When a new Identity is provisioned on Azure AD for each B2B invite, user permissions get grouped based on each collaboration channel that the user is invited to be a part of.  As such, lifecycle Management of these accounts is critical, since organisations can easily lose track of External Users, for scenarios including:

  • When external users are invited from different Azure App platforms this may or may not follow Azure AD Native invite process.  For example, a SharePoint online invitation to the external users using its service account rather than the inviter’s credentials – which is a challenge if you rely on Azure AD Audit logs to accurately track invitations of certain guest Accounts 
  • The Identity lifecycle and access management solutions are limited to on-premises corporate users and will not have visibility on External Azure AD Users, leading to orphaned identities that are are diffcult to manage
  • Sensitive and secure data could be shares with external organisations or users without the implicit controls given by the existing Identity lifecycle solution

Recommendations from the Field

Minimize invitation channels 

Instead of opening B2B invites from all the applications, use only the channels which are easily manageable and provide extensive auditing capabilities. Utilizing Azure AD invitation processes, Guest access is limited only to the users within Directories on application platforms. 

Set a lifetime threshold for B2B users  

Setting an extensible authorised lifetime policy to help organisations to control the number of guest accounts 

Periodic Access Reviews 

To reduce the risk of  granting excessive, cumulative permissions for B2B users, implement Periodic Access reviews. These reviews can be delegated to the guest account sponsors. 

Accountability for Each invite  

It is good practice to keep track of the inviter of the external user and implement      periodic attestation (3 months for example).  As the external users may have access to multiple project files, the guest user sponsor role may not be limited to one person.

Consider whitelisting of organisations 

Restricting B2B invitations based on trusted organisations will let enterprises ensure that only the users from partner organisations have access to Azure/O365 resources.  Utilising an existing Azure AD B2B Allow/Deny list is not followed by all applications. As some of the Applications maintain their own invite process, review the invitation restrictions for each application which has External Guest access enabled.  As of now SharePoint and OneDrive maintain their own Allow/Deny Organisation list.  There is a preview feature available for SharePoint online which honours the Azure AD Domain restrictions.  https://docs.microsoft.com/en-us/microsoftteams/teams-dependencies details how External Access Authorisation is implemented on Teams.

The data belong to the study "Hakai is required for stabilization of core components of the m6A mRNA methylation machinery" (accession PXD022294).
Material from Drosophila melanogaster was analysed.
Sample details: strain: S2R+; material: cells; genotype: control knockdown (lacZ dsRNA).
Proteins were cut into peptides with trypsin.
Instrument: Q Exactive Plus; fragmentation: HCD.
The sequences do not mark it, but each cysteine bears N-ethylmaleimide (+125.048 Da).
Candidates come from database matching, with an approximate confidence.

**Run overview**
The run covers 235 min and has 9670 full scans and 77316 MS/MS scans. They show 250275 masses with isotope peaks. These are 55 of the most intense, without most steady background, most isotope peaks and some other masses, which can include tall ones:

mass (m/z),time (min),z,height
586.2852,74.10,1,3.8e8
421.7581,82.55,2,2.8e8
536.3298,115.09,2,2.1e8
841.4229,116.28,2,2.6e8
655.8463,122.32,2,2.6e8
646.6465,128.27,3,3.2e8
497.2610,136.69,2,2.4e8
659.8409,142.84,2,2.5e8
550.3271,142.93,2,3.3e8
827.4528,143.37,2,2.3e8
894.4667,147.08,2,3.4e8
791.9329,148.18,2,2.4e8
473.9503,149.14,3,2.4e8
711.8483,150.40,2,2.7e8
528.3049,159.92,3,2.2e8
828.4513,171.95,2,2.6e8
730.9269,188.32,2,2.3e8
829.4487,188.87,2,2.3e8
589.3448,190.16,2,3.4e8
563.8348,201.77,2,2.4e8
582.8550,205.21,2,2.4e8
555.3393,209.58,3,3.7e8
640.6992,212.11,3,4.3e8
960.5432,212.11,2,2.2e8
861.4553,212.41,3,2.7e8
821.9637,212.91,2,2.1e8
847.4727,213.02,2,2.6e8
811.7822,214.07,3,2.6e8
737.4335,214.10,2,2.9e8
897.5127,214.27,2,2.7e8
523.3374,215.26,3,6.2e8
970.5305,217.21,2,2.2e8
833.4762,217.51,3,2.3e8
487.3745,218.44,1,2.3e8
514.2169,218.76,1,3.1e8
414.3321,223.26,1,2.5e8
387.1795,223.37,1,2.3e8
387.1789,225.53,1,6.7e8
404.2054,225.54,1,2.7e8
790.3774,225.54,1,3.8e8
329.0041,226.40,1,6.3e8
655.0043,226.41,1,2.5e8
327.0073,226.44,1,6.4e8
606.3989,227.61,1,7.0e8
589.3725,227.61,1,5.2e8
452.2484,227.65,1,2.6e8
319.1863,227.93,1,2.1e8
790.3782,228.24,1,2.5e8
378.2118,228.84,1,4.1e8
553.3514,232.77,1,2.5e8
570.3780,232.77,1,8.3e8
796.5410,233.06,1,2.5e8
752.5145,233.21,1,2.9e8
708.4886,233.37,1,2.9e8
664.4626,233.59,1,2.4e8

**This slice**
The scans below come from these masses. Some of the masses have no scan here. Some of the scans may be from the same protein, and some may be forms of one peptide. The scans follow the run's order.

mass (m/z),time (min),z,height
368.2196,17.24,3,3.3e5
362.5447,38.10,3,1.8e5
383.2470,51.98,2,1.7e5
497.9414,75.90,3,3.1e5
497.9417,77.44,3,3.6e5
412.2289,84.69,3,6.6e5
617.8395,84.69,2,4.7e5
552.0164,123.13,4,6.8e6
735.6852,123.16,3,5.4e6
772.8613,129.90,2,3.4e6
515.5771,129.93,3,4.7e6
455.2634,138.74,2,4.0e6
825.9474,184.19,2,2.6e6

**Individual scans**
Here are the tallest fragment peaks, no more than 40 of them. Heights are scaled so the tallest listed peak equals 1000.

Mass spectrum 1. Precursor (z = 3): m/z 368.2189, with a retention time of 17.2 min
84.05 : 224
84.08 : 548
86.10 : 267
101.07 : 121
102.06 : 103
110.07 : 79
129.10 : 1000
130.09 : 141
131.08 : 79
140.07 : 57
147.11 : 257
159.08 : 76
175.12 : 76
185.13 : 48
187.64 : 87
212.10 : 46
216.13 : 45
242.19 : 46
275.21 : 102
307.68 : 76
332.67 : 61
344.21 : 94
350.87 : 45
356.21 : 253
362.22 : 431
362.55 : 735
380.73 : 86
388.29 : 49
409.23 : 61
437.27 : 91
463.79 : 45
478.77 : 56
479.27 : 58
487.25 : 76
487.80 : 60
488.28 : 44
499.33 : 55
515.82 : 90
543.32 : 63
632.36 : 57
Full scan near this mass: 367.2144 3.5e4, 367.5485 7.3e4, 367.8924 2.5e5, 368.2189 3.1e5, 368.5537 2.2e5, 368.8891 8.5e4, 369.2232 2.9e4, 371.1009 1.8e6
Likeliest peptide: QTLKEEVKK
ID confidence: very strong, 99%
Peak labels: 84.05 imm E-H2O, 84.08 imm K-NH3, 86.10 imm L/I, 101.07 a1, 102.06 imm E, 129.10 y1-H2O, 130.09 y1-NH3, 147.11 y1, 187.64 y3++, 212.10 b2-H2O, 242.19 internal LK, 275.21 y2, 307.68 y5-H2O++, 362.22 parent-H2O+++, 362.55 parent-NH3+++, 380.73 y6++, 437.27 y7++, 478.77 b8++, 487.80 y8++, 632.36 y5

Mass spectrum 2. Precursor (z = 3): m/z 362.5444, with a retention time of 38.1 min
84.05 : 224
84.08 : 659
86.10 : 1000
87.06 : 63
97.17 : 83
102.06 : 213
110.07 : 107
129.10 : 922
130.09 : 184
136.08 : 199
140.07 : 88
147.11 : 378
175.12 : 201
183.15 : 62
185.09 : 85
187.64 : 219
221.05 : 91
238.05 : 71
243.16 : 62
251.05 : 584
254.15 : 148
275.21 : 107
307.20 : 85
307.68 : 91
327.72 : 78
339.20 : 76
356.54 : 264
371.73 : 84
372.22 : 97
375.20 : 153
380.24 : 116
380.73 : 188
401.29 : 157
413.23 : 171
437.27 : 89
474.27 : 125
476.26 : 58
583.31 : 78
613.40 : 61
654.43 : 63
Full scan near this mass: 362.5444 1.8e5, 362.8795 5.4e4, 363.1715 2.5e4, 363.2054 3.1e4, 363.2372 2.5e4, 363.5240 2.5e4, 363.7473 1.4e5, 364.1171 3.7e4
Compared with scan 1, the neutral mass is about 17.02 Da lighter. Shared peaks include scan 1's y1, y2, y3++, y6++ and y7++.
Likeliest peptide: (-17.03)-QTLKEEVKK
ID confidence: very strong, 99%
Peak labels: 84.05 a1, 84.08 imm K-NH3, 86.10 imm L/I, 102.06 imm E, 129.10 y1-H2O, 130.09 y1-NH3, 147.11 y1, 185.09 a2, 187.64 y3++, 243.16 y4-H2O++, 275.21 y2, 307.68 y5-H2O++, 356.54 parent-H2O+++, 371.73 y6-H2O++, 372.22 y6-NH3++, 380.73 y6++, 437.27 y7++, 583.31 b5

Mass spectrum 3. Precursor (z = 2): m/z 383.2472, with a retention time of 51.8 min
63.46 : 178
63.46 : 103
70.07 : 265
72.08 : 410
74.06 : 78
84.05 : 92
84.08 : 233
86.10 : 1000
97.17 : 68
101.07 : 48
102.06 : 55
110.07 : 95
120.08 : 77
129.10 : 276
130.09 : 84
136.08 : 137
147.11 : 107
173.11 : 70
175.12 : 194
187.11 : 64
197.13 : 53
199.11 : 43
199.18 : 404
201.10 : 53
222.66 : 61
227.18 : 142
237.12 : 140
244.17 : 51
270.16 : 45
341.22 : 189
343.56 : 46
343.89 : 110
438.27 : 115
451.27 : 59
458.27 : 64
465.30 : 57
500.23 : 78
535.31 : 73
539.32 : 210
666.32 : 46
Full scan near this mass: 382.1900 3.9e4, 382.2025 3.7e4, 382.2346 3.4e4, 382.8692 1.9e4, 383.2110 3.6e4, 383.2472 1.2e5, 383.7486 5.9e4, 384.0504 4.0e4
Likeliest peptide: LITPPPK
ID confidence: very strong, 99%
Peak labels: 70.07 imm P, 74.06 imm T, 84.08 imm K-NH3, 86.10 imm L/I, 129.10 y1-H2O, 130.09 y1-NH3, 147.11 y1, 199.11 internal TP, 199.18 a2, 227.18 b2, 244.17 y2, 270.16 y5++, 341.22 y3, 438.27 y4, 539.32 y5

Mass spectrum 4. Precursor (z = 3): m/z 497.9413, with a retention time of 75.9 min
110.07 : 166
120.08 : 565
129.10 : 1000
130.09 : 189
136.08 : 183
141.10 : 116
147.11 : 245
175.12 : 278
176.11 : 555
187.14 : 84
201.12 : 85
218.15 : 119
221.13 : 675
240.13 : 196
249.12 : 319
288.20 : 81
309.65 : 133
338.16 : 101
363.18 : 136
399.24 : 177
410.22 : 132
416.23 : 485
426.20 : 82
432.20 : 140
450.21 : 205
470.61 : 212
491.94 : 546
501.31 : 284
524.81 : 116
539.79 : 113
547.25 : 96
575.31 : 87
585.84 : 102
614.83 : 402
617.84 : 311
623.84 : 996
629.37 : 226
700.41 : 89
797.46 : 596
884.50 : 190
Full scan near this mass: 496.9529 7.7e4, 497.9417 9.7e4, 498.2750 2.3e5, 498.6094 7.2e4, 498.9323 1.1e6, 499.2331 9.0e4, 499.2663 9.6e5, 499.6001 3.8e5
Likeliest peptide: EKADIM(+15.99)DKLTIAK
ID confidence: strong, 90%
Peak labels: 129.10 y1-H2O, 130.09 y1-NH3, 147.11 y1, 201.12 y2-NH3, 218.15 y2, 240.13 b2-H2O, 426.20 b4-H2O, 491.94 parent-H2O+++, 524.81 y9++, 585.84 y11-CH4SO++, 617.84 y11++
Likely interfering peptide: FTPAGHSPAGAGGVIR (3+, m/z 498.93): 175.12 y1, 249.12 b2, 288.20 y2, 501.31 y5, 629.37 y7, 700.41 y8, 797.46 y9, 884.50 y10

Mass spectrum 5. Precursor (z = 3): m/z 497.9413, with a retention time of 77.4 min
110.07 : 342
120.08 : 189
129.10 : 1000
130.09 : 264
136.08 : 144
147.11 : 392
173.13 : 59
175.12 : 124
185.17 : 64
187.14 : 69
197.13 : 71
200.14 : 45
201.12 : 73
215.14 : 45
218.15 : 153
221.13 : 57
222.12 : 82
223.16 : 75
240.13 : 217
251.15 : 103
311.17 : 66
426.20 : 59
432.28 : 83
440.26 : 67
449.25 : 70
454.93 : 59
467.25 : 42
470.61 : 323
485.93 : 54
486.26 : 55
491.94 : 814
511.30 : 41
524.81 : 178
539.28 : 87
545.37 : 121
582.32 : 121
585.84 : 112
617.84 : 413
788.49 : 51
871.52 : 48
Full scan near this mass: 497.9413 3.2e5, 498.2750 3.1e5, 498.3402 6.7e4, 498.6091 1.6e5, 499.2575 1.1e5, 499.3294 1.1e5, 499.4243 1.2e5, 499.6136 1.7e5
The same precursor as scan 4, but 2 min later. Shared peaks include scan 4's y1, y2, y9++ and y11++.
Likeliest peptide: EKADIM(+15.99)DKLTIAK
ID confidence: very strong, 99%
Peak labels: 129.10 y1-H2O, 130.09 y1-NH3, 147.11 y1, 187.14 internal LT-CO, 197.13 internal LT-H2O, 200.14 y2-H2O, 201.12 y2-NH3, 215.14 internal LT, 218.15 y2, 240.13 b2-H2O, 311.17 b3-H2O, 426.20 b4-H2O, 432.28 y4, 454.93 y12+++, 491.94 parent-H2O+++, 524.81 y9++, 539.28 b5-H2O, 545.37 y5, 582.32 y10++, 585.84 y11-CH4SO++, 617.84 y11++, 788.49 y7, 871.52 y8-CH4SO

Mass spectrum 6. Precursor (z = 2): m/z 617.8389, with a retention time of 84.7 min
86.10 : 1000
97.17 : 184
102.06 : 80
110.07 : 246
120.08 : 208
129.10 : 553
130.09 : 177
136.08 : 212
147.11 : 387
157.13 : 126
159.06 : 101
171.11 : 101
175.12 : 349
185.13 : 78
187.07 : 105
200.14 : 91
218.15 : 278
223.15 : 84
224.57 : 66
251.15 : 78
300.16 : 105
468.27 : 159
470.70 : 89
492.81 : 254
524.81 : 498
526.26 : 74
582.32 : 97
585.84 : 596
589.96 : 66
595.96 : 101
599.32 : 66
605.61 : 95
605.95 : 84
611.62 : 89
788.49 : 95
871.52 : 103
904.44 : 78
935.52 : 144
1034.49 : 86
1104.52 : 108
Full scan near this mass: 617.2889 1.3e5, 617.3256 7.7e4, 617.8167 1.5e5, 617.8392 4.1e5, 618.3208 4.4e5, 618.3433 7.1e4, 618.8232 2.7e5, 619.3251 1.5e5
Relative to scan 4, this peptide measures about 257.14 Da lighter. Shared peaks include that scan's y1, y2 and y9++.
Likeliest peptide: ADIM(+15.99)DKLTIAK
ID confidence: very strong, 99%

Consider deleting inactive B2B Users 

Keeping track of B2B user logins by reading Azure AD Audit logs will help to delete inactive B2B Users. 

Consider the deployment of  Azure P2 features

It’s good practice to deploy B2B Identity governance features which are part of the Azure AD P2 license.  For further details see:

 External User Access governance . 

Cloudneo has helped numerous organisations with Identity Management around B2B across the Microsoft application family and other key vendors.  We’ve worked with them to organise, optimise and flex their B2B identity solutions in short order.

To find out more about Azure B2B and how to get going, get in touch with Chris Hudson

Refer to https://docs.microsoft.com/en-us/azure/active-directory/b2b/what-is-b2b for more details on Microsoft’s solutions. 

 

Chris Hudson

Chris is an Identity and Access Management expert and founder of Cloudneo with many years’ vendor and industry experience with clients.